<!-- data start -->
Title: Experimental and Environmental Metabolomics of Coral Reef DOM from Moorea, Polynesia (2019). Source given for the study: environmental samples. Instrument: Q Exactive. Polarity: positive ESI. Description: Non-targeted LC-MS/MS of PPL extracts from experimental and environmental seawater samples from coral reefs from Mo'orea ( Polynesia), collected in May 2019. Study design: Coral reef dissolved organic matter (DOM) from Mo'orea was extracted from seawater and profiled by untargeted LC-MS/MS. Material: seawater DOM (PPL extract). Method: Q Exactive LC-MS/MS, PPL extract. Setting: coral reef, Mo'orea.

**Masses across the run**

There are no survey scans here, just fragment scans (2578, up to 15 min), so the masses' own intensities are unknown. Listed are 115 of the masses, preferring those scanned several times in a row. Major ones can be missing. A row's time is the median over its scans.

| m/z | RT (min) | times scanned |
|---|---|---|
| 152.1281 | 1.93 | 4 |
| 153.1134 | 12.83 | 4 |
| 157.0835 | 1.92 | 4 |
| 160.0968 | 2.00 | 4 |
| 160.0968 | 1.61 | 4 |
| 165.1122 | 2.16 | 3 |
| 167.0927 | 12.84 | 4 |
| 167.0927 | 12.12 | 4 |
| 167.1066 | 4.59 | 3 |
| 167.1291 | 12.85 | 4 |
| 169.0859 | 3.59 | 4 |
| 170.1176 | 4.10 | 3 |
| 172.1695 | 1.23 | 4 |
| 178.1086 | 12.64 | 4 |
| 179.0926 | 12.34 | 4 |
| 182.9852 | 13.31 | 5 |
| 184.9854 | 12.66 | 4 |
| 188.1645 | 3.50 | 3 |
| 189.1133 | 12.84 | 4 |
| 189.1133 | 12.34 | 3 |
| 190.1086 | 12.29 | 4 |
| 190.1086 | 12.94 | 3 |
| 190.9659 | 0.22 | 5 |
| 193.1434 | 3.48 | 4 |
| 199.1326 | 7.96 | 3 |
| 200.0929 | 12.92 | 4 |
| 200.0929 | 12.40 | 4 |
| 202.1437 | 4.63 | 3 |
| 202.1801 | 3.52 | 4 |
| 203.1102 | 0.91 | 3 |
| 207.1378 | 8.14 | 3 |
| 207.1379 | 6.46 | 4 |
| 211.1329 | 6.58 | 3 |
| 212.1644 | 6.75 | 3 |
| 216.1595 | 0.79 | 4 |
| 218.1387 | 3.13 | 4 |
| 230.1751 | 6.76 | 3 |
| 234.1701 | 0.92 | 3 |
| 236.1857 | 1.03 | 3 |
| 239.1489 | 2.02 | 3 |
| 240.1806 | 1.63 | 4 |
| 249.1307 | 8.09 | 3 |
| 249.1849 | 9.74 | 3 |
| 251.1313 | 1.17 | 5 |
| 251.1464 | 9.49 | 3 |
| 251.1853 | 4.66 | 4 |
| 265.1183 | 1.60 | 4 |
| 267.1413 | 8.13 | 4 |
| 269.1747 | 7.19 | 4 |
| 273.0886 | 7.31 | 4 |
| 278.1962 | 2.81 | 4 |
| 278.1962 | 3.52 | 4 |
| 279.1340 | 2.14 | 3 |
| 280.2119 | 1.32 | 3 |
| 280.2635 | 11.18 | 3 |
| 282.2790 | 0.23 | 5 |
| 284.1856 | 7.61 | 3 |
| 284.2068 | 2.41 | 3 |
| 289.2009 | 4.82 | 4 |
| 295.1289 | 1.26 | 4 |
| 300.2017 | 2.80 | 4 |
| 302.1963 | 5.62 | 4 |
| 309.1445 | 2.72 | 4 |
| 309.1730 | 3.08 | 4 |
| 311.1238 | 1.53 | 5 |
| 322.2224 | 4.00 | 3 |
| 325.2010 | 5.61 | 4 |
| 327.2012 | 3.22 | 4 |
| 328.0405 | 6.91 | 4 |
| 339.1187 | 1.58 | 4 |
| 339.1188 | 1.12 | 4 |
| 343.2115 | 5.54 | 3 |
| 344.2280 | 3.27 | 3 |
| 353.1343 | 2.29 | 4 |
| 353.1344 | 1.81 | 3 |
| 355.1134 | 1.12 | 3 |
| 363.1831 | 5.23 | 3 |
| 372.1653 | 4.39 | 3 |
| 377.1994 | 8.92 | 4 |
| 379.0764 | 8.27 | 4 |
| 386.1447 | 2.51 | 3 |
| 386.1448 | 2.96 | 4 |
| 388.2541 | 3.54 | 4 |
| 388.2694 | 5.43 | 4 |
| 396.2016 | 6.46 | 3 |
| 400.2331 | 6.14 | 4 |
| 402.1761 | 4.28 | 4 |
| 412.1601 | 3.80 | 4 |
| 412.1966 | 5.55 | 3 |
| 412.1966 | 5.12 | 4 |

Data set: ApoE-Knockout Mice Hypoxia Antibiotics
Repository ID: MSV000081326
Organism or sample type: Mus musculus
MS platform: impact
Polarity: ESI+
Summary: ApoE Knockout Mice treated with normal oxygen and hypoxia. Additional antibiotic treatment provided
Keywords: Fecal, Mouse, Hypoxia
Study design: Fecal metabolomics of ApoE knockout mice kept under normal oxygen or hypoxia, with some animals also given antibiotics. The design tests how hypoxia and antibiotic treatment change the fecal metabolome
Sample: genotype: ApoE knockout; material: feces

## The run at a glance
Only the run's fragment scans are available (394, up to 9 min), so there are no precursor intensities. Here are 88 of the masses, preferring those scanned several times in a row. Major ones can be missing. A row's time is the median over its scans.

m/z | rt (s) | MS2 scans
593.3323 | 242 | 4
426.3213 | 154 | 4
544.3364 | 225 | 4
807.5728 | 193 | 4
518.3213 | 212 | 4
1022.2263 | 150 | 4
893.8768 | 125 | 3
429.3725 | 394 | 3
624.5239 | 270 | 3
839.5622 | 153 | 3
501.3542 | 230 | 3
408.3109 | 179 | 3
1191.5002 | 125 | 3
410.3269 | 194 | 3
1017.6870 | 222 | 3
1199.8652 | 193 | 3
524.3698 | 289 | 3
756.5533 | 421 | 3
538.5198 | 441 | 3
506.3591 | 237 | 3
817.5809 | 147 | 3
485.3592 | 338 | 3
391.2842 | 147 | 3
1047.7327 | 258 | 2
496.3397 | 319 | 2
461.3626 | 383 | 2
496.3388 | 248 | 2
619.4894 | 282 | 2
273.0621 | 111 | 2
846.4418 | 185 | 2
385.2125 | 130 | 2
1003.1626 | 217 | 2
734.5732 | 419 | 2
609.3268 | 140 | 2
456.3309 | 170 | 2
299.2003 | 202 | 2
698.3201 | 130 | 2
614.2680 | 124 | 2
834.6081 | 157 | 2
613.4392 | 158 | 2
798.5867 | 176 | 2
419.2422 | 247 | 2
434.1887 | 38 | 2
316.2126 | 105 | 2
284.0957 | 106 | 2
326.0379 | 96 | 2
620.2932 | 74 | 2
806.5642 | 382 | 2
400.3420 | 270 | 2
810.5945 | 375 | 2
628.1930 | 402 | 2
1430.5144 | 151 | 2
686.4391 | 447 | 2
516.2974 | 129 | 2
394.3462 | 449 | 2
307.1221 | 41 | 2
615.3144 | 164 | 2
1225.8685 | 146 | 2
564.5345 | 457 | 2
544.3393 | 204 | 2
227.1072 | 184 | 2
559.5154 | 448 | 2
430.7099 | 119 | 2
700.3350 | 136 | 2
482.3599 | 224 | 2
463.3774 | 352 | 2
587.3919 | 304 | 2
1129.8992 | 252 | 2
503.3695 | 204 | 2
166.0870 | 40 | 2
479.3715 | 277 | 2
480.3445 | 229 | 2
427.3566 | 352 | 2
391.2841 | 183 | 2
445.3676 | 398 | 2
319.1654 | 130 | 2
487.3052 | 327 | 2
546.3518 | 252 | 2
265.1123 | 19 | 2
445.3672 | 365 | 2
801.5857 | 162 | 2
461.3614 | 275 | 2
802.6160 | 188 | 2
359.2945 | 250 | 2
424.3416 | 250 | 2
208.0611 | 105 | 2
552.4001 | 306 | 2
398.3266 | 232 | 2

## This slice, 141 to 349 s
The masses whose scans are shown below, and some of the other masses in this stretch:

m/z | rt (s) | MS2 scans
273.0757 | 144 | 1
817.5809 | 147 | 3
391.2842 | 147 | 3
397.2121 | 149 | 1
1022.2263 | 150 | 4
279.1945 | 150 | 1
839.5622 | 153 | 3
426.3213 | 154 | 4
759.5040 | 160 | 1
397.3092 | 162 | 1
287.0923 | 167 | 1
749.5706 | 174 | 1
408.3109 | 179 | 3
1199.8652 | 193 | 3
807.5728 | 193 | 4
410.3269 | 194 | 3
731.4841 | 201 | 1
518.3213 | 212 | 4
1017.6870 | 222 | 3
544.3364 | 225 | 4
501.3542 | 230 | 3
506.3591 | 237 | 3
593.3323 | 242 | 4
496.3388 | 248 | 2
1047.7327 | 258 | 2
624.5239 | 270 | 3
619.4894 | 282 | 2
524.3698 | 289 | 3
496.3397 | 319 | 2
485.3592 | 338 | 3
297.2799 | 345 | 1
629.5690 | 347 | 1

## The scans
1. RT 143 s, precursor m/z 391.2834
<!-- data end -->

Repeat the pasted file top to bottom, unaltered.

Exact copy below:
Title: Experimental and Environmental Metabolomics of Coral Reef DOM from Moorea, Polynesia (2019). Source given for the study: environmental samples. Instrument: Q Exactive. Polarity: positive ESI. Description: Non-targeted LC-MS/MS of PPL extracts from experimental and environmental seawater samples from coral reefs from Mo'orea ( Polynesia), collected in May 2019. Study design: Coral reef dissolved organic matter (DOM) from Mo'orea was extracted from seawater and profiled by untargeted LC-MS/MS. Material: seawater DOM (PPL extract). Method: Q Exactive LC-MS/MS, PPL extract. Setting: coral reef, Mo'orea.

**Masses across the run**

There are no survey scans here, just fragment scans (2578, up to 15 min), so the masses' own intensities are unknown. Listed are 115 of the masses, preferring those scanned several times in a row. Major ones can be missing. A row's time is the median over its scans.

| m/z | RT (min) | times scanned |
|---|---|---|
| 152.1281 | 1.93 | 4 |
| 153.1134 | 12.83 | 4 |
| 157.0835 | 1.92 | 4 |
| 160.0968 | 2.00 | 4 |
| 160.0968 | 1.61 | 4 |
| 165.1122 | 2.16 | 3 |
| 167.0927 | 12.84 | 4 |
| 167.0927 | 12.12 | 4 |
| 167.1066 | 4.59 | 3 |
| 167.1291 | 12.85 | 4 |
| 169.0859 | 3.59 | 4 |
| 170.1176 | 4.10 | 3 |
| 172.1695 | 1.23 | 4 |
| 178.1086 | 12.64 | 4 |
| 179.0926 | 12.34 | 4 |
| 182.9852 | 13.31 | 5 |
| 184.9854 | 12.66 | 4 |
| 188.1645 | 3.50 | 3 |
| 189.1133 | 12.84 | 4 |
| 189.1133 | 12.34 | 3 |
| 190.1086 | 12.29 | 4 |
| 190.1086 | 12.94 | 3 |
| 190.9659 | 0.22 | 5 |
| 193.1434 | 3.48 | 4 |
| 199.1326 | 7.96 | 3 |
| 200.0929 | 12.92 | 4 |
| 200.0929 | 12.40 | 4 |
| 202.1437 | 4.63 | 3 |
| 202.1801 | 3.52 | 4 |
| 203.1102 | 0.91 | 3 |
| 207.1378 | 8.14 | 3 |
| 207.1379 | 6.46 | 4 |
| 211.1329 | 6.58 | 3 |
| 212.1644 | 6.75 | 3 |
| 216.1595 | 0.79 | 4 |
| 218.1387 | 3.13 | 4 |
| 230.1751 | 6.76 | 3 |
| 234.1701 | 0.92 | 3 |
| 236.1857 | 1.03 | 3 |
| 239.1489 | 2.02 | 3 |
| 240.1806 | 1.63 | 4 |
| 249.1307 | 8.09 | 3 |
| 249.1849 | 9.74 | 3 |
| 251.1313 | 1.17 | 5 |
| 251.1464 | 9.49 | 3 |
| 251.1853 | 4.66 | 4 |
| 265.1183 | 1.60 | 4 |
| 267.1413 | 8.13 | 4 |
| 269.1747 | 7.19 | 4 |
| 273.0886 | 7.31 | 4 |
| 278.1962 | 2.81 | 4 |
| 278.1962 | 3.52 | 4 |
| 279.1340 | 2.14 | 3 |
| 280.2119 | 1.32 | 3 |
| 280.2635 | 11.18 | 3 |
| 282.2790 | 0.23 | 5 |
| 284.1856 | 7.61 | 3 |
| 284.2068 | 2.41 | 3 |
| 289.2009 | 4.82 | 4 |
| 295.1289 | 1.26 | 4 |
| 300.2017 | 2.80 | 4 |
| 302.1963 | 5.62 | 4 |
| 309.1445 | 2.72 | 4 |
| 309.1730 | 3.08 | 4 |
| 311.1238 | 1.53 | 5 |
| 322.2224 | 4.00 | 3 |
| 325.2010 | 5.61 | 4 |
| 327.2012 | 3.22 | 4 |
| 328.0405 | 6.91 | 4 |
| 339.1187 | 1.58 | 4 |
| 339.1188 | 1.12 | 4 |
| 343.2115 | 5.54 | 3 |
| 344.2280 | 3.27 | 3 |
| 353.1343 | 2.29 | 4 |
| 353.1344 | 1.81 | 3 |
| 355.1134 | 1.12 | 3 |
| 363.1831 | 5.23 | 3 |
| 372.1653 | 4.39 | 3 |
| 377.1994 | 8.92 | 4 |
| 379.0764 | 8.27 | 4 |
| 386.1447 | 2.51 | 3 |
| 386.1448 | 2.96 | 4 |
| 388.2541 | 3.54 | 4 |
| 388.2694 | 5.43 | 4 |
| 396.2016 | 6.46 | 3 |
| 400.2331 | 6.14 | 4 |
| 402.1761 | 4.28 | 4 |
| 412.1601 | 3.80 | 4 |
| 412.1966 | 5.55 | 3 |
| 412.1966 | 5.12 | 4 |

Data set: ApoE-Knockout Mice Hypoxia Antibiotics
Repository ID: MSV000081326
Organism or sample type: Mus musculus
MS platform: impact
Polarity: ESI+
Summary: ApoE Knockout Mice treated with normal oxygen and hypoxia. Additional antibiotic treatment provided
Keywords: Fecal, Mouse, Hypoxia
Study design: Fecal metabolomics of ApoE knockout mice kept under normal oxygen or hypoxia, with some animals also given antibiotics. The design tests how hypoxia and antibiotic treatment change the fecal metabolome
Sample: genotype: ApoE knockout; material: feces

## The run at a glance
Only the run's fragment scans are available (394, up to 9 min), so there are no precursor intensities. Here are 88 of the masses, preferring those scanned several times in a row. Major ones can be missing. A row's time is the median over its scans.

m/z | rt (s) | MS2 scans
593.3323 | 242 | 4
426.3213 | 154 | 4
544.3364 | 225 | 4
807.5728 | 193 | 4
518.3213 | 212 | 4
1022.2263 | 150 | 4
893.8768 | 125 | 3
429.3725 | 394 | 3
624.5239 | 270 | 3
839.5622 | 153 | 3
501.3542 | 230 | 3
408.3109 | 179 | 3
1191.5002 | 125 | 3
410.3269 | 194 | 3
1017.6870 | 222 | 3
1199.8652 | 193 | 3
524.3698 | 289 | 3
756.5533 | 421 | 3
538.5198 | 441 | 3
506.3591 | 237 | 3
817.5809 | 147 | 3
485.3592 | 338 | 3
391.2842 | 147 | 3
1047.7327 | 258 | 2
496.3397 | 319 | 2
461.3626 | 383 | 2
496.3388 | 248 | 2
619.4894 | 282 | 2
273.0621 | 111 | 2
846.4418 | 185 | 2
385.2125 | 130 | 2
1003.1626 | 217 | 2
734.5732 | 419 | 2
609.3268 | 140 | 2
456.3309 | 170 | 2
299.2003 | 202 | 2
698.3201 | 130 | 2
614.2680 | 124 | 2
834.6081 | 157 | 2
613.4392 | 158 | 2
798.5867 | 176 | 2
419.2422 | 247 | 2
434.1887 | 38 | 2
316.2126 | 105 | 2
284.0957 | 106 | 2
326.0379 | 96 | 2
620.2932 | 74 | 2
806.5642 | 382 | 2
400.3420 | 270 | 2
810.5945 | 375 | 2
628.1930 | 402 | 2
1430.5144 | 151 | 2
686.4391 | 447 | 2
516.2974 | 129 | 2
394.3462 | 449 | 2
307.1221 | 41 | 2
615.3144 | 164 | 2
1225.8685 | 146 | 2
564.5345 | 457 | 2
544.3393 | 204 | 2
227.1072 | 184 | 2
559.5154 | 448 | 2
430.7099 | 119 | 2
700.3350 | 136 | 2
482.3599 | 224 | 2
463.3774 | 352 | 2
587.3919 | 304 | 2
1129.8992 | 252 | 2
503.3695 | 204 | 2
166.0870 | 40 | 2
479.3715 | 277 | 2
480.3445 | 229 | 2
427.3566 | 352 | 2
391.2841 | 183 | 2
445.3676 | 398 | 2
319.1654 | 130 | 2
487.3052 | 327 | 2
546.3518 | 252 | 2
265.1123 | 19 | 2
445.3672 | 365 | 2
801.5857 | 162 | 2
461.3614 | 275 | 2
802.6160 | 188 | 2
359.2945 | 250 | 2
424.3416 | 250 | 2
208.0611 | 105 | 2
552.4001 | 306 | 2
398.3266 | 232 | 2

## This slice, 141 to 349 s
The masses whose scans are shown below, and some of the other masses in this stretch:

m/z | rt (s) | MS2 scans
273.0757 | 144 | 1
817.5809 | 147 | 3
391.2842 | 147 | 3
397.2121 | 149 | 1
1022.2263 | 150 | 4
279.1945 | 150 | 1
839.5622 | 153 | 3
426.3213 | 154 | 4
759.5040 | 160 | 1
397.3092 | 162 | 1
287.0923 | 167 | 1
749.5706 | 174 | 1
408.3109 | 179 | 3
1199.8652 | 193 | 3
807.5728 | 193 | 4
410.3269 | 194 | 3
731.4841 | 201 | 1
518.3213 | 212 | 4
1017.6870 | 222 | 3
544.3364 | 225 | 4
501.3542 | 230 | 3
506.3591 | 237 | 3
593.3323 | 242 | 4
496.3388 | 248 | 2
1047.7327 | 258 | 2
624.5239 | 270 | 3
619.4894 | 282 | 2
524.3698 | 289 | 3
496.3397 | 319 | 2
485.3592 | 338 | 3
297.2799 | 345 | 1
629.5690 | 347 | 1

## The scans
1. RT 143 s, precursor m/z 391.2834